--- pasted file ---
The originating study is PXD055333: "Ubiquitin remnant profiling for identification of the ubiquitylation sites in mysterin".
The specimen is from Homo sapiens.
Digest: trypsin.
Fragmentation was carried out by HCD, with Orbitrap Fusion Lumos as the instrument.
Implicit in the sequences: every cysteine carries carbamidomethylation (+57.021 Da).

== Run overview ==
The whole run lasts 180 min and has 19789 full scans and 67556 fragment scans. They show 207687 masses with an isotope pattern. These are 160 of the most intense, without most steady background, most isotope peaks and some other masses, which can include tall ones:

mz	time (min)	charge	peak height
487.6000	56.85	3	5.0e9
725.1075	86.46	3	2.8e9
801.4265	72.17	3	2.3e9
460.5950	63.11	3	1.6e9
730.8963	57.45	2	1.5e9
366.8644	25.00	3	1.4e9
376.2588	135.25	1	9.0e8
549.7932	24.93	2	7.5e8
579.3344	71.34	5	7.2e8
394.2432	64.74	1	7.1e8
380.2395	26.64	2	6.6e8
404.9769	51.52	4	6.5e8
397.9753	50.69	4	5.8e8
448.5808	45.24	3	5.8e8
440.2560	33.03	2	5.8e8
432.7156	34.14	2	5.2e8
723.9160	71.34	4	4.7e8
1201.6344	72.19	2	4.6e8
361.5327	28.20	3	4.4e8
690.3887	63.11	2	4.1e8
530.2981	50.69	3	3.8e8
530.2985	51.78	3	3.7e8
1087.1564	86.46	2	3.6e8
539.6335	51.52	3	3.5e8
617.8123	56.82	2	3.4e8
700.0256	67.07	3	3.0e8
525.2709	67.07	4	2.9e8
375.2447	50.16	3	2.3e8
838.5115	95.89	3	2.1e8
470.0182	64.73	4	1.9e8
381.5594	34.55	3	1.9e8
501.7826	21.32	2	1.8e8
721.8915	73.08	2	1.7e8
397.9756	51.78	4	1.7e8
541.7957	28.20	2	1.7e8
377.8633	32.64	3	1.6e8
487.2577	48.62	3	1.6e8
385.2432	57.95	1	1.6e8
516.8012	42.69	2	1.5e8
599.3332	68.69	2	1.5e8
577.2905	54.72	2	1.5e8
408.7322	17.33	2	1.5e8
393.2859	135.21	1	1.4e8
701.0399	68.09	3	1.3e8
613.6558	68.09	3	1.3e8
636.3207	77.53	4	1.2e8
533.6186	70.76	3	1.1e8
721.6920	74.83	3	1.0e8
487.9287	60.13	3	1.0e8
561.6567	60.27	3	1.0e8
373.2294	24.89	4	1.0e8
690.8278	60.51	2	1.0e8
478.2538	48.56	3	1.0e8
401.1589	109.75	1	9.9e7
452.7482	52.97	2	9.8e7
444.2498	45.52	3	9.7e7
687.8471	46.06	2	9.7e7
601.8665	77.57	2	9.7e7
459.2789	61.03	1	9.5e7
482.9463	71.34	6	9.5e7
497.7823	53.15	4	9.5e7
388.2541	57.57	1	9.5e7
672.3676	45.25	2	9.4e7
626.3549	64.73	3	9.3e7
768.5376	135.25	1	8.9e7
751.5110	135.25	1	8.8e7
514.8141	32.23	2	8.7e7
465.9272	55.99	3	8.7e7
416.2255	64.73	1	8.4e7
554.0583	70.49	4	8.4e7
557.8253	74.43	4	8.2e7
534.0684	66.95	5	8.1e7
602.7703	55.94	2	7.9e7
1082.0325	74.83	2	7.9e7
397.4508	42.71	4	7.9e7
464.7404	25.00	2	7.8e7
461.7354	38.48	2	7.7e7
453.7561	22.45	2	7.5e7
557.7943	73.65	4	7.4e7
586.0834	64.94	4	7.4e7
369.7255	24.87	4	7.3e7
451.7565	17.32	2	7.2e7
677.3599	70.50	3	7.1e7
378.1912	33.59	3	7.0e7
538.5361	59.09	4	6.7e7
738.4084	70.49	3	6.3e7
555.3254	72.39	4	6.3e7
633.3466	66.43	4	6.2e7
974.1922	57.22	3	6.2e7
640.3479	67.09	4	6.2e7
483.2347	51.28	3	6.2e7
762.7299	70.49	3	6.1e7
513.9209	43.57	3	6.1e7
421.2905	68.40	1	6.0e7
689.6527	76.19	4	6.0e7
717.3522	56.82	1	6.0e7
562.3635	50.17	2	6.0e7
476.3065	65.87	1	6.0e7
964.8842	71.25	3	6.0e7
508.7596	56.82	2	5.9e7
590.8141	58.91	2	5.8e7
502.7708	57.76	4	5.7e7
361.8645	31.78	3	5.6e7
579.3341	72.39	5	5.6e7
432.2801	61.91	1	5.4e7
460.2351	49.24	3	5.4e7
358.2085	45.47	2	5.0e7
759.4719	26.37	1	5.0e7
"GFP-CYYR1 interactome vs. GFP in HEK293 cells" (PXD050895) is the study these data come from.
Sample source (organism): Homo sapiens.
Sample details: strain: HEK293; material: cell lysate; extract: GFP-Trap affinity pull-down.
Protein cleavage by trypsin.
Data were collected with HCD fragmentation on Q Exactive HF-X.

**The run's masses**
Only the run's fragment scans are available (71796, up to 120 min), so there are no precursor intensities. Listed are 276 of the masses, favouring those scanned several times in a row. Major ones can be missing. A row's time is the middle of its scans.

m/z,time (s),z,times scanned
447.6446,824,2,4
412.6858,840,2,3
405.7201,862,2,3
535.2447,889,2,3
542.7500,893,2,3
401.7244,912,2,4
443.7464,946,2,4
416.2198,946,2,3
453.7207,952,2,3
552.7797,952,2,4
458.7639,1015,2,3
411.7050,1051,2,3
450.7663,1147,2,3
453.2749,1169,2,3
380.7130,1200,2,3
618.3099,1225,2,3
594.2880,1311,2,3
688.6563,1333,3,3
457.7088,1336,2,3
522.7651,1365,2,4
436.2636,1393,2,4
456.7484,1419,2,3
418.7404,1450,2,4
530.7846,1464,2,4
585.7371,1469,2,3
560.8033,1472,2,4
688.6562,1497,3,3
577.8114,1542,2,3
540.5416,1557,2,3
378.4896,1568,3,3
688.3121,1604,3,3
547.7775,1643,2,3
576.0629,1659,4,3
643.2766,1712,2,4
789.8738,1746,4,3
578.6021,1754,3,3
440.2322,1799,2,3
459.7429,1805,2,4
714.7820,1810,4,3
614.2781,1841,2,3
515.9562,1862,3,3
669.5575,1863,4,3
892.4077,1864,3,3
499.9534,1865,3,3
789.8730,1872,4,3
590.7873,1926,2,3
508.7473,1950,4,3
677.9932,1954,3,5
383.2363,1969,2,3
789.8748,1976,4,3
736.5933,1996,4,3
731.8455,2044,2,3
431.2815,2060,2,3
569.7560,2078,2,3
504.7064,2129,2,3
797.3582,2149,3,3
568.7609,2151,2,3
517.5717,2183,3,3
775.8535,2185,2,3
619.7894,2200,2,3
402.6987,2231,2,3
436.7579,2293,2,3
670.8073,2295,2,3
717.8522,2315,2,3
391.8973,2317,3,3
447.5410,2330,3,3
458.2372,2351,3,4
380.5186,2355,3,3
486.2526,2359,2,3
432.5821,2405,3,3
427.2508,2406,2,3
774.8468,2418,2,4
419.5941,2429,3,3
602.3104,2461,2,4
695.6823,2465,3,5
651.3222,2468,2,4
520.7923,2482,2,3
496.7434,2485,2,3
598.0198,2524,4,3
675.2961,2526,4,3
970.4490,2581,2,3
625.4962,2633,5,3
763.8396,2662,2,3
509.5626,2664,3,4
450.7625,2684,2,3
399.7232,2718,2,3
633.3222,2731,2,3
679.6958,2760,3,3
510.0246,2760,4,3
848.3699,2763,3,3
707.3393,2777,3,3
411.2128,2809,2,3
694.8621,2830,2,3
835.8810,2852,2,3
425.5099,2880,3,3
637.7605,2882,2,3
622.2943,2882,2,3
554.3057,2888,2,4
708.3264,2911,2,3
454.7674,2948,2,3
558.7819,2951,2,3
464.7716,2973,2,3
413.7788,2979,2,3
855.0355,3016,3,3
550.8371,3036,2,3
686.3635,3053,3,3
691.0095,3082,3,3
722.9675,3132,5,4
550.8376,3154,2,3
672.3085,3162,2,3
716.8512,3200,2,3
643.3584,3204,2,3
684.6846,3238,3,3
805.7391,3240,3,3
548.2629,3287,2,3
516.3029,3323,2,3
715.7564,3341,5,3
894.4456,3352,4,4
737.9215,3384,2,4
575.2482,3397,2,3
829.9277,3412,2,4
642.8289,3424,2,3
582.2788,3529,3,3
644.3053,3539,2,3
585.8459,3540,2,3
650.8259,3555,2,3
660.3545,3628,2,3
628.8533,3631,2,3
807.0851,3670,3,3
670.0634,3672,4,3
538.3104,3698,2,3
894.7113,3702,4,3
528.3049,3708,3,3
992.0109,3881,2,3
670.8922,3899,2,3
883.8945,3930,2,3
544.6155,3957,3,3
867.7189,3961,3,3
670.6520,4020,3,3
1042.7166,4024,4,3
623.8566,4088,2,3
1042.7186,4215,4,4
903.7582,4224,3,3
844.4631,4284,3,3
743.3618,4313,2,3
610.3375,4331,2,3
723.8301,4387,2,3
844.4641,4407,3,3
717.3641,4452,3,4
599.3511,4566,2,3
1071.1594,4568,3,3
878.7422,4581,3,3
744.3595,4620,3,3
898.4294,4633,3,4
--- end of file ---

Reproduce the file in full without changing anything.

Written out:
The originating study is PXD055333: "Ubiquitin remnant profiling for identification of the ubiquitylation sites in mysterin".
The specimen is from Homo sapiens.
Digest: trypsin.
Fragmentation was carried out by HCD, with Orbitrap Fusion Lumos as the instrument.
Implicit in the sequences: every cysteine carries carbamidomethylation (+57.021 Da).

== Run overview ==
The whole run lasts 180 min and has 19789 full scans and 67556 fragment scans. They show 207687 masses with an isotope pattern. These are 160 of the most intense, without most steady background, most isotope peaks and some other masses, which can include tall ones:

mz	time (min)	charge	peak height
487.6000	56.85	3	5.0e9
725.1075	86.46	3	2.8e9
801.4265	72.17	3	2.3e9
460.5950	63.11	3	1.6e9
730.8963	57.45	2	1.5e9
366.8644	25.00	3	1.4e9
376.2588	135.25	1	9.0e8
549.7932	24.93	2	7.5e8
579.3344	71.34	5	7.2e8
394.2432	64.74	1	7.1e8
380.2395	26.64	2	6.6e8
404.9769	51.52	4	6.5e8
397.9753	50.69	4	5.8e8
448.5808	45.24	3	5.8e8
440.2560	33.03	2	5.8e8
432.7156	34.14	2	5.2e8
723.9160	71.34	4	4.7e8
1201.6344	72.19	2	4.6e8
361.5327	28.20	3	4.4e8
690.3887	63.11	2	4.1e8
530.2981	50.69	3	3.8e8
530.2985	51.78	3	3.7e8
1087.1564	86.46	2	3.6e8
539.6335	51.52	3	3.5e8
617.8123	56.82	2	3.4e8
700.0256	67.07	3	3.0e8
525.2709	67.07	4	2.9e8
375.2447	50.16	3	2.3e8
838.5115	95.89	3	2.1e8
470.0182	64.73	4	1.9e8
381.5594	34.55	3	1.9e8
501.7826	21.32	2	1.8e8
721.8915	73.08	2	1.7e8
397.9756	51.78	4	1.7e8
541.7957	28.20	2	1.7e8
377.8633	32.64	3	1.6e8
487.2577	48.62	3	1.6e8
385.2432	57.95	1	1.6e8
516.8012	42.69	2	1.5e8
599.3332	68.69	2	1.5e8
577.2905	54.72	2	1.5e8
408.7322	17.33	2	1.5e8
393.2859	135.21	1	1.4e8
701.0399	68.09	3	1.3e8
613.6558	68.09	3	1.3e8
636.3207	77.53	4	1.2e8
533.6186	70.76	3	1.1e8
721.6920	74.83	3	1.0e8
487.9287	60.13	3	1.0e8
561.6567	60.27	3	1.0e8
373.2294	24.89	4	1.0e8
690.8278	60.51	2	1.0e8
478.2538	48.56	3	1.0e8
401.1589	109.75	1	9.9e7
452.7482	52.97	2	9.8e7
444.2498	45.52	3	9.7e7
687.8471	46.06	2	9.7e7
601.8665	77.57	2	9.7e7
459.2789	61.03	1	9.5e7
482.9463	71.34	6	9.5e7
497.7823	53.15	4	9.5e7
388.2541	57.57	1	9.5e7
672.3676	45.25	2	9.4e7
626.3549	64.73	3	9.3e7
768.5376	135.25	1	8.9e7
751.5110	135.25	1	8.8e7
514.8141	32.23	2	8.7e7
465.9272	55.99	3	8.7e7
416.2255	64.73	1	8.4e7
554.0583	70.49	4	8.4e7
557.8253	74.43	4	8.2e7
534.0684	66.95	5	8.1e7
602.7703	55.94	2	7.9e7
1082.0325	74.83	2	7.9e7
397.4508	42.71	4	7.9e7
464.7404	25.00	2	7.8e7
461.7354	38.48	2	7.7e7
453.7561	22.45	2	7.5e7
557.7943	73.65	4	7.4e7
586.0834	64.94	4	7.4e7
369.7255	24.87	4	7.3e7
451.7565	17.32	2	7.2e7
677.3599	70.50	3	7.1e7
378.1912	33.59	3	7.0e7
538.5361	59.09	4	6.7e7
738.4084	70.49	3	6.3e7
555.3254	72.39	4	6.3e7
633.3466	66.43	4	6.2e7
974.1922	57.22	3	6.2e7
640.3479	67.09	4	6.2e7
483.2347	51.28	3	6.2e7
762.7299	70.49	3	6.1e7
513.9209	43.57	3	6.1e7
421.2905	68.40	1	6.0e7
689.6527	76.19	4	6.0e7
717.3522	56.82	1	6.0e7
562.3635	50.17	2	6.0e7
476.3065	65.87	1	6.0e7
964.8842	71.25	3	6.0e7
508.7596	56.82	2	5.9e7
590.8141	58.91	2	5.8e7
502.7708	57.76	4	5.7e7
361.8645	31.78	3	5.6e7
579.3341	72.39	5	5.6e7
432.2801	61.91	1	5.4e7
460.2351	49.24	3	5.4e7
358.2085	45.47	2	5.0e7
759.4719	26.37	1	5.0e7
"GFP-CYYR1 interactome vs. GFP in HEK293 cells" (PXD050895) is the study these data come from.
Sample source (organism): Homo sapiens.
Sample details: strain: HEK293; material: cell lysate; extract: GFP-Trap affinity pull-down.
Protein cleavage by trypsin.
Data were collected with HCD fragmentation on Q Exactive HF-X.

**The run's masses**
Only the run's fragment scans are available (71796, up to 120 min), so there are no precursor intensities. Listed are 276 of the masses, favouring those scanned several times in a row. Major ones can be missing. A row's time is the middle of its scans.

m/z,time (s),z,times scanned
447.6446,824,2,4
412.6858,840,2,3
405.7201,862,2,3
535.2447,889,2,3
542.7500,893,2,3
401.7244,912,2,4
443.7464,946,2,4
416.2198,946,2,3
453.7207,952,2,3
552.7797,952,2,4
458.7639,1015,2,3
411.7050,1051,2,3
450.7663,1147,2,3
453.2749,1169,2,3
380.7130,1200,2,3
618.3099,1225,2,3
594.2880,1311,2,3
688.6563,1333,3,3
457.7088,1336,2,3
522.7651,1365,2,4
436.2636,1393,2,4
456.7484,1419,2,3
418.7404,1450,2,4
530.7846,1464,2,4
585.7371,1469,2,3
560.8033,1472,2,4
688.6562,1497,3,3
577.8114,1542,2,3
540.5416,1557,2,3
378.4896,1568,3,3
688.3121,1604,3,3
547.7775,1643,2,3
576.0629,1659,4,3
643.2766,1712,2,4
789.8738,1746,4,3
578.6021,1754,3,3
440.2322,1799,2,3
459.7429,1805,2,4
714.7820,1810,4,3
614.2781,1841,2,3
515.9562,1862,3,3
669.5575,1863,4,3
892.4077,1864,3,3
499.9534,1865,3,3
789.8730,1872,4,3
590.7873,1926,2,3
508.7473,1950,4,3
677.9932,1954,3,5
383.2363,1969,2,3
789.8748,1976,4,3
736.5933,1996,4,3
731.8455,2044,2,3
431.2815,2060,2,3
569.7560,2078,2,3
504.7064,2129,2,3
797.3582,2149,3,3
568.7609,2151,2,3
517.5717,2183,3,3
775.8535,2185,2,3
619.7894,2200,2,3
402.6987,2231,2,3
436.7579,2293,2,3
670.8073,2295,2,3
717.8522,2315,2,3
391.8973,2317,3,3
447.5410,2330,3,3
458.2372,2351,3,4
380.5186,2355,3,3
486.2526,2359,2,3
432.5821,2405,3,3
427.2508,2406,2,3
774.8468,2418,2,4
419.5941,2429,3,3
602.3104,2461,2,4
695.6823,2465,3,5
651.3222,2468,2,4
520.7923,2482,2,3
496.7434,2485,2,3
598.0198,2524,4,3
675.2961,2526,4,3
970.4490,2581,2,3
625.4962,2633,5,3
763.8396,2662,2,3
509.5626,2664,3,4
450.7625,2684,2,3
399.7232,2718,2,3
633.3222,2731,2,3
679.6958,2760,3,3
510.0246,2760,4,3
848.3699,2763,3,3
707.3393,2777,3,3
411.2128,2809,2,3
694.8621,2830,2,3
835.8810,2852,2,3
425.5099,2880,3,3
637.7605,2882,2,3
622.2943,2882,2,3
554.3057,2888,2,4
708.3264,2911,2,3
454.7674,2948,2,3
558.7819,2951,2,3
464.7716,2973,2,3
413.7788,2979,2,3
855.0355,3016,3,3
550.8371,3036,2,3
686.3635,3053,3,3
691.0095,3082,3,3
722.9675,3132,5,4
550.8376,3154,2,3
672.3085,3162,2,3
716.8512,3200,2,3
643.3584,3204,2,3
684.6846,3238,3,3
805.7391,3240,3,3
548.2629,3287,2,3
516.3029,3323,2,3
715.7564,3341,5,3
894.4456,3352,4,4
737.9215,3384,2,4
575.2482,3397,2,3
829.9277,3412,2,4
642.8289,3424,2,3
582.2788,3529,3,3
644.3053,3539,2,3
585.8459,3540,2,3
650.8259,3555,2,3
660.3545,3628,2,3
628.8533,3631,2,3
807.0851,3670,3,3
670.0634,3672,4,3
538.3104,3698,2,3
894.7113,3702,4,3
528.3049,3708,3,3
992.0109,3881,2,3
670.8922,3899,2,3
883.8945,3930,2,3
544.6155,3957,3,3
867.7189,3961,3,3
670.6520,4020,3,3
1042.7166,4024,4,3
623.8566,4088,2,3
1042.7186,4215,4,4
903.7582,4224,3,3
844.4631,4284,3,3
743.3618,4313,2,3
610.3375,4331,2,3
723.8301,4387,2,3
844.4641,4407,3,3
717.3641,4452,3,4
599.3511,4566,2,3
1071.1594,4568,3,3
878.7422,4581,3,3
744.3595,4620,3,3
898.4294,4633,3,4